Adding prophylactic radiotherapy to standard care appears safe and effective for treating asymptomatic bone metastases in patients with solid tumors, according to a phase 2 trial presented at the 2022 ASTRO Annual Meeting.

Prophylactic radiotherapy reduced skeletal-related events (SREs) and improved overall survival (OS) when added to standard care, said study presenter Erin Gillespie, MD, of Memorial Sloan Kettering Cancer Center in New York, New York. 

Dr Gillespie and colleagues tested prophylactic radiotherapy in a phase 2 trial (ClinicalTrials.gov Identifier: NCT03523351) of 78 patients with asymptomatic bone metastases. The patients were randomly assigned to receive prophylactic radiotherapy plus standard care (n=39) or standard care alone (n=39). 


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The median age was 65 years in the standard care-alone arm and 61 years in the radiotherapy arm. The most common cancers were lung (26% in the standard arm and 28% in the radiotherapy arm), breast (23% and 26%, respectively), and prostate (23% and 21%, respectively). 

In both arms, the planned standard care was systemic therapy for 90% of patients and surveillance for 10%. About half of patients in each arm received a bone-modifying agent.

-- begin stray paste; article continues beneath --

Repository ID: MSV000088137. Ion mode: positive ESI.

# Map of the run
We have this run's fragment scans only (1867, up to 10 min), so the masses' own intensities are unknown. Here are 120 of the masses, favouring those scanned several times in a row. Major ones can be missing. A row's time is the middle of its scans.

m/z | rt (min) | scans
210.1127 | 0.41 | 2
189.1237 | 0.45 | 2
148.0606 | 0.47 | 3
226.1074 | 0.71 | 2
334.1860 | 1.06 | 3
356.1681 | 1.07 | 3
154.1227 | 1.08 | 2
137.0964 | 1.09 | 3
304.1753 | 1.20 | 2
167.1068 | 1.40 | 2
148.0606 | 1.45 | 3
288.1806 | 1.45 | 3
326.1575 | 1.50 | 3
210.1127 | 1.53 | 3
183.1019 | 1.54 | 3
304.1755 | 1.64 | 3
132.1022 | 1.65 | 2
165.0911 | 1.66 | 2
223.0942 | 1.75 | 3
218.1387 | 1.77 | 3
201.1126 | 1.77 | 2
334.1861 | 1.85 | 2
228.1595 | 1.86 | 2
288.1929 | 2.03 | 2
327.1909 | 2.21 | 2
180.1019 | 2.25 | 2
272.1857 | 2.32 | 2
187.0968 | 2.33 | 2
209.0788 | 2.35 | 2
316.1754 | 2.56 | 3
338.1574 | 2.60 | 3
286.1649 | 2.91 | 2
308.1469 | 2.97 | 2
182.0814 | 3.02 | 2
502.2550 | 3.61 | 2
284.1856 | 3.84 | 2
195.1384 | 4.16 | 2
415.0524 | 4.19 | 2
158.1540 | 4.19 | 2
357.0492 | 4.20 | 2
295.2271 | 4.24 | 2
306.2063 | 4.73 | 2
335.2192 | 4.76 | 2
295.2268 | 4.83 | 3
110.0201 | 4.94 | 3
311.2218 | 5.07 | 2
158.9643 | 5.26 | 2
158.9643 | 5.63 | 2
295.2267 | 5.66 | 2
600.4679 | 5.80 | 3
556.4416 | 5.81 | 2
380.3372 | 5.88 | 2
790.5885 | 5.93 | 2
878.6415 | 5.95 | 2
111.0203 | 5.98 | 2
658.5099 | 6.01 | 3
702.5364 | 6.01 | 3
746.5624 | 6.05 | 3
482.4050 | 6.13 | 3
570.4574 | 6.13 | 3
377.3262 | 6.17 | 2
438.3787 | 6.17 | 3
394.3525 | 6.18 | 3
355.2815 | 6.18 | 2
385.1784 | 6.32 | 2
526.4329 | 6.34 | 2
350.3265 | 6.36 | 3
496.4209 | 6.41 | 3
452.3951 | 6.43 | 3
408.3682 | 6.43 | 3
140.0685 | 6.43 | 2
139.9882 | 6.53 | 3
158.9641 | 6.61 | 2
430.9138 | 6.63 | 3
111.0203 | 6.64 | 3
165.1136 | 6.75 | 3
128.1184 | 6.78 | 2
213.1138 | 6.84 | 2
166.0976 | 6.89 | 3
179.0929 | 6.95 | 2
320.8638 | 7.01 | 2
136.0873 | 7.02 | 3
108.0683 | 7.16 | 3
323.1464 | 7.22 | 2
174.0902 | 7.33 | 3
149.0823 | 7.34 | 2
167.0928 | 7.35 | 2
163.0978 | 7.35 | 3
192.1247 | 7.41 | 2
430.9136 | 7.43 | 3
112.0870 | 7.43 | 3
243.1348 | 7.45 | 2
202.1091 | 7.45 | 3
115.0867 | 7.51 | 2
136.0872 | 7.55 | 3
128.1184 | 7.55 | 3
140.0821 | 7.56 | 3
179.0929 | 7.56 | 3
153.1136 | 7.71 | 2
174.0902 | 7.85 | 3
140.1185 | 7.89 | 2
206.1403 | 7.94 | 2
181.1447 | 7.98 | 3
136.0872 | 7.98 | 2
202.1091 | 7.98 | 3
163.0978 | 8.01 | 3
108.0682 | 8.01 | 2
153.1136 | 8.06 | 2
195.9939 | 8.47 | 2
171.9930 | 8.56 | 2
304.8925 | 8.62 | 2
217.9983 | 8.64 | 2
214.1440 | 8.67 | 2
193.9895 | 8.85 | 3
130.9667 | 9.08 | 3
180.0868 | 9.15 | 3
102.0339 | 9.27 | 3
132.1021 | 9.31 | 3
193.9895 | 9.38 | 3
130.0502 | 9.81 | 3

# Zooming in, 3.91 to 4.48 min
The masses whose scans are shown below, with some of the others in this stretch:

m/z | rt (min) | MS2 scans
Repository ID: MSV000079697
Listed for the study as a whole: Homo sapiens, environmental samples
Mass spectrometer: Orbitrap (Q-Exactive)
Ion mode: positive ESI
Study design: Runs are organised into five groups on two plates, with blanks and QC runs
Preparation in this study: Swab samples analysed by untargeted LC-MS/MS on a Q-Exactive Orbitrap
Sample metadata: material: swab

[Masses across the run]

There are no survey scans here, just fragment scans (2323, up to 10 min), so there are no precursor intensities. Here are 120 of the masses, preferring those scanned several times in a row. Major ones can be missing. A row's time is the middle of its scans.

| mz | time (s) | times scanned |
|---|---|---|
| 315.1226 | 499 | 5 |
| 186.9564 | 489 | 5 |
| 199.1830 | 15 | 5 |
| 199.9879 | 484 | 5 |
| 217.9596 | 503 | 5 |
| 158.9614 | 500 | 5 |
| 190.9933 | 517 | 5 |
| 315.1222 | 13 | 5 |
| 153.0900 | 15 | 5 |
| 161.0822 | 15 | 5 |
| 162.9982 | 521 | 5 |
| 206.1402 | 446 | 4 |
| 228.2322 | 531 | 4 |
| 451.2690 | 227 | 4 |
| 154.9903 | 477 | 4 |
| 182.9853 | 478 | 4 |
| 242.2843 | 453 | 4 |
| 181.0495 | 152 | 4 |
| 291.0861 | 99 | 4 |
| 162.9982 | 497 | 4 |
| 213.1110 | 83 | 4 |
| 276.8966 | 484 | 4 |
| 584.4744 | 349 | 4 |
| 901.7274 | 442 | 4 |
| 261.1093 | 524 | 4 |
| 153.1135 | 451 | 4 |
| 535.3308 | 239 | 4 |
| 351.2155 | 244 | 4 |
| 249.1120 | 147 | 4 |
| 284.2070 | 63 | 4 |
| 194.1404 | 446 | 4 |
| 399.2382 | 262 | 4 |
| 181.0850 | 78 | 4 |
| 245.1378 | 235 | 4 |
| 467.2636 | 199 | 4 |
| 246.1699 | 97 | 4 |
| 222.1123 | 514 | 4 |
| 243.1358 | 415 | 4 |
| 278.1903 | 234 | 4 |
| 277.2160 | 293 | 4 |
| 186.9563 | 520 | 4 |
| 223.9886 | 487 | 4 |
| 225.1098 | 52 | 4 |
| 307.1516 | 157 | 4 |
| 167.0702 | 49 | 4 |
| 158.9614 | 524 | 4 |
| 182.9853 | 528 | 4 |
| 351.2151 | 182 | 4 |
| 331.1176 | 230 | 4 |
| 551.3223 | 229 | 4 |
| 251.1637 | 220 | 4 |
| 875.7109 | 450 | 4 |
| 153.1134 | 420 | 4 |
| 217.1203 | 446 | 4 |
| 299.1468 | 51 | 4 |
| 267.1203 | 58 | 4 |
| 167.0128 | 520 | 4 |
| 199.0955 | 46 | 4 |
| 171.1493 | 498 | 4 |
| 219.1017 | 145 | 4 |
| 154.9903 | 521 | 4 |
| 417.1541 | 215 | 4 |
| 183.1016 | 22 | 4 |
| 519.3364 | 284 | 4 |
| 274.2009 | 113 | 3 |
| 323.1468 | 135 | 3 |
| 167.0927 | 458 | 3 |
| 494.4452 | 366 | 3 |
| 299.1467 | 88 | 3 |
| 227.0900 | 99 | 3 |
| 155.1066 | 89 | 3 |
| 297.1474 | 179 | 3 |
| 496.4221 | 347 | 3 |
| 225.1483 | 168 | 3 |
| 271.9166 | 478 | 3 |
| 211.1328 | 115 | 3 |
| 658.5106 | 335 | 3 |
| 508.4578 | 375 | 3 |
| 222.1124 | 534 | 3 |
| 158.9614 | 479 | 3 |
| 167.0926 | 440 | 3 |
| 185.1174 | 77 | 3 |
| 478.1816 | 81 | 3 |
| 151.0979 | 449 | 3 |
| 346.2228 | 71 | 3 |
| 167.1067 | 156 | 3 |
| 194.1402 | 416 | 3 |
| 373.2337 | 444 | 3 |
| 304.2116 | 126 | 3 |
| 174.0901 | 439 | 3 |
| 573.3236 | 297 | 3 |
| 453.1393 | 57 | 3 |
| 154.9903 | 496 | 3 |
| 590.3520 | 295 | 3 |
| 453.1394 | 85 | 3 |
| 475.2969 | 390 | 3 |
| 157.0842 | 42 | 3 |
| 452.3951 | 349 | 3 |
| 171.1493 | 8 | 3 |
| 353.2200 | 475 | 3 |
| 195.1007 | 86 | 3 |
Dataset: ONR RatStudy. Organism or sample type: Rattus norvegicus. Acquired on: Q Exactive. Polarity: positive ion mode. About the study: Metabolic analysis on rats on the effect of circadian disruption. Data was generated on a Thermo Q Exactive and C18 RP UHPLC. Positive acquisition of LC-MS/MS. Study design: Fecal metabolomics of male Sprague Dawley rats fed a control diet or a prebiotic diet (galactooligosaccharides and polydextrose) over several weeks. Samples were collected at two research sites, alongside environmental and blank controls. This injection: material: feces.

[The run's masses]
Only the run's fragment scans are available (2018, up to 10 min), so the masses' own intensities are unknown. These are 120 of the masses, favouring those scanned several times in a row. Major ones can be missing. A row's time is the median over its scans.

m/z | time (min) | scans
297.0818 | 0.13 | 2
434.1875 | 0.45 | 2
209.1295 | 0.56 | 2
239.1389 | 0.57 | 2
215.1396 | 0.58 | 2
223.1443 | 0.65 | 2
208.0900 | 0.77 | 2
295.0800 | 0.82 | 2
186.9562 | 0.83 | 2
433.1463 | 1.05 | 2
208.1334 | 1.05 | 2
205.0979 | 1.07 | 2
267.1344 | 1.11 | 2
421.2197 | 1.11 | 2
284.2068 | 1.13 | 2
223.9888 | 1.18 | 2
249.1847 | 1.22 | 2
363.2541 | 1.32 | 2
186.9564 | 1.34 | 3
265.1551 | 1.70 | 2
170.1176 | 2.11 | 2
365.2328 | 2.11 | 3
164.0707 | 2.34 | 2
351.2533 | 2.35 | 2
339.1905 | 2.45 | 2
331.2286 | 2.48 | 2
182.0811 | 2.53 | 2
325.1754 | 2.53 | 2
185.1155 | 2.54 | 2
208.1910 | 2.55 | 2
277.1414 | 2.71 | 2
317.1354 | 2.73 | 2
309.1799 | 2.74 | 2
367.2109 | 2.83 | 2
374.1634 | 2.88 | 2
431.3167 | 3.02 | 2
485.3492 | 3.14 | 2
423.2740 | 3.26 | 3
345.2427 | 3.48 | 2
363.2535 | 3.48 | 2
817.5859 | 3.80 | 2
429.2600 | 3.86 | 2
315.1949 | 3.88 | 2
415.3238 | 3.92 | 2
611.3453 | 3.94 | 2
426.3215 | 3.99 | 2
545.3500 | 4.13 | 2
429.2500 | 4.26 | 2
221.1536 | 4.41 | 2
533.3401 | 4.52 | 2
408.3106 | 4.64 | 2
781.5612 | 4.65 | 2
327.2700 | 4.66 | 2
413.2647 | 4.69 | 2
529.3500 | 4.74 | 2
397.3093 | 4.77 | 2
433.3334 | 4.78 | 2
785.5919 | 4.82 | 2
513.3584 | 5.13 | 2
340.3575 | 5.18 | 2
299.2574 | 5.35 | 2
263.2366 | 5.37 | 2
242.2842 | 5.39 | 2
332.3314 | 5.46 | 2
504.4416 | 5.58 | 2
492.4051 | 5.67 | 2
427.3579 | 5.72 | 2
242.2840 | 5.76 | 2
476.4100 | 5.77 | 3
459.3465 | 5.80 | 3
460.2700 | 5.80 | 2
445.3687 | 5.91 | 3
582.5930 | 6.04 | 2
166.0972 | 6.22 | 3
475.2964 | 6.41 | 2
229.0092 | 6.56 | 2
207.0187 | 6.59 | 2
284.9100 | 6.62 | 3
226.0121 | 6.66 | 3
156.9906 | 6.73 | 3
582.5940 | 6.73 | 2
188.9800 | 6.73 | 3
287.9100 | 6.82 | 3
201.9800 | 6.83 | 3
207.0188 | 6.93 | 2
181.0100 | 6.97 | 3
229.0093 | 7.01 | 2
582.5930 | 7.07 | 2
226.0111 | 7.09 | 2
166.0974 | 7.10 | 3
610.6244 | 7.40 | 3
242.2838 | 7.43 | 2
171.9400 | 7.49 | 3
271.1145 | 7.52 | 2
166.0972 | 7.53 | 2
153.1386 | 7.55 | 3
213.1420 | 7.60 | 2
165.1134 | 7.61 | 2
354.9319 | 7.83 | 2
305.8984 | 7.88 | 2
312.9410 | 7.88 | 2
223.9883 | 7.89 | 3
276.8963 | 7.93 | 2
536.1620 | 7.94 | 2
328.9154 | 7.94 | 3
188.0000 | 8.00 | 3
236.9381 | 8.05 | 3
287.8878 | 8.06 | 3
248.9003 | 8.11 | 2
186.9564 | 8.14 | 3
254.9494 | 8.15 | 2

For patients in the radiotherapy arm, clinicians could choose the dose based on prespecified options. The radiotherapy dose was 27 Gy in 3 fractions for 31% of patients, 20 Gy in 5 fractions for 24%, 8 Gy in 1 fraction for 15%, and 30 Gy in 10 fractions for 13%.

The primary endpoint was SREs, which were defined as pathologic fracture, cord compression, surgery for instability, or radiotherapy for pain. The rate of SREs was significantly lower with prophylactic radiotherapy than with standard care alone — 1.6% and 29%, respectively (P <.001). 

Hospitalization for SREs was also significantly lower with prophylactic radiotherapy. There were no hospitalizations in the radiotherapy arm and 4 hospitalizations in the standard care arm (P =.045). Pain was significantly lower at 12 months in the radiotherapy arm than in the standard care arm as well (P =.039). 

At a median follow-up of 2.41 years, the median OS was 1.67 years with radiotherapy and 0.99 years with standard care alone (hazard ratio [HR], 0.49; 95% CI, 0.27-0.89; P =.018). In a multivariate analysis, receipt of radiotherapy was significantly associated with improved OS (HR, 0.45; 95% CI, 0.24-0.84; P =.011). 

The rate of grade 2 treatment-related adverse events (TRAEs) was 13% with radiotherapy and 3% with standard care alone. The most common grade 2 TRAEs in the radiotherapy arm were fatigue (10%) and nausea (8%). There were no grade 3 TRAEs in the radiotherapy arm.

These data suggest a “promising new indication for radiation,” Dr Gillespie said. She added that more work is needed to optimize use and identify patients who could benefit from prophylactic radiotherapy.

Disclosures: Some study authors declared affiliations with biotech, pharmaceutical, and/or device companies. Please see the original reference for a full list of disclosures.

Reference

Gillespie EF, Mathis NJ, Marine C, et al. Prophylactic radiation therapy vs. standard-of-care for patients with high-risk, asymptomatic bone metastases: A multicenter, randomized phase II trial. ASTRO 2022. October 23-26, 2022. Abstract LBA04.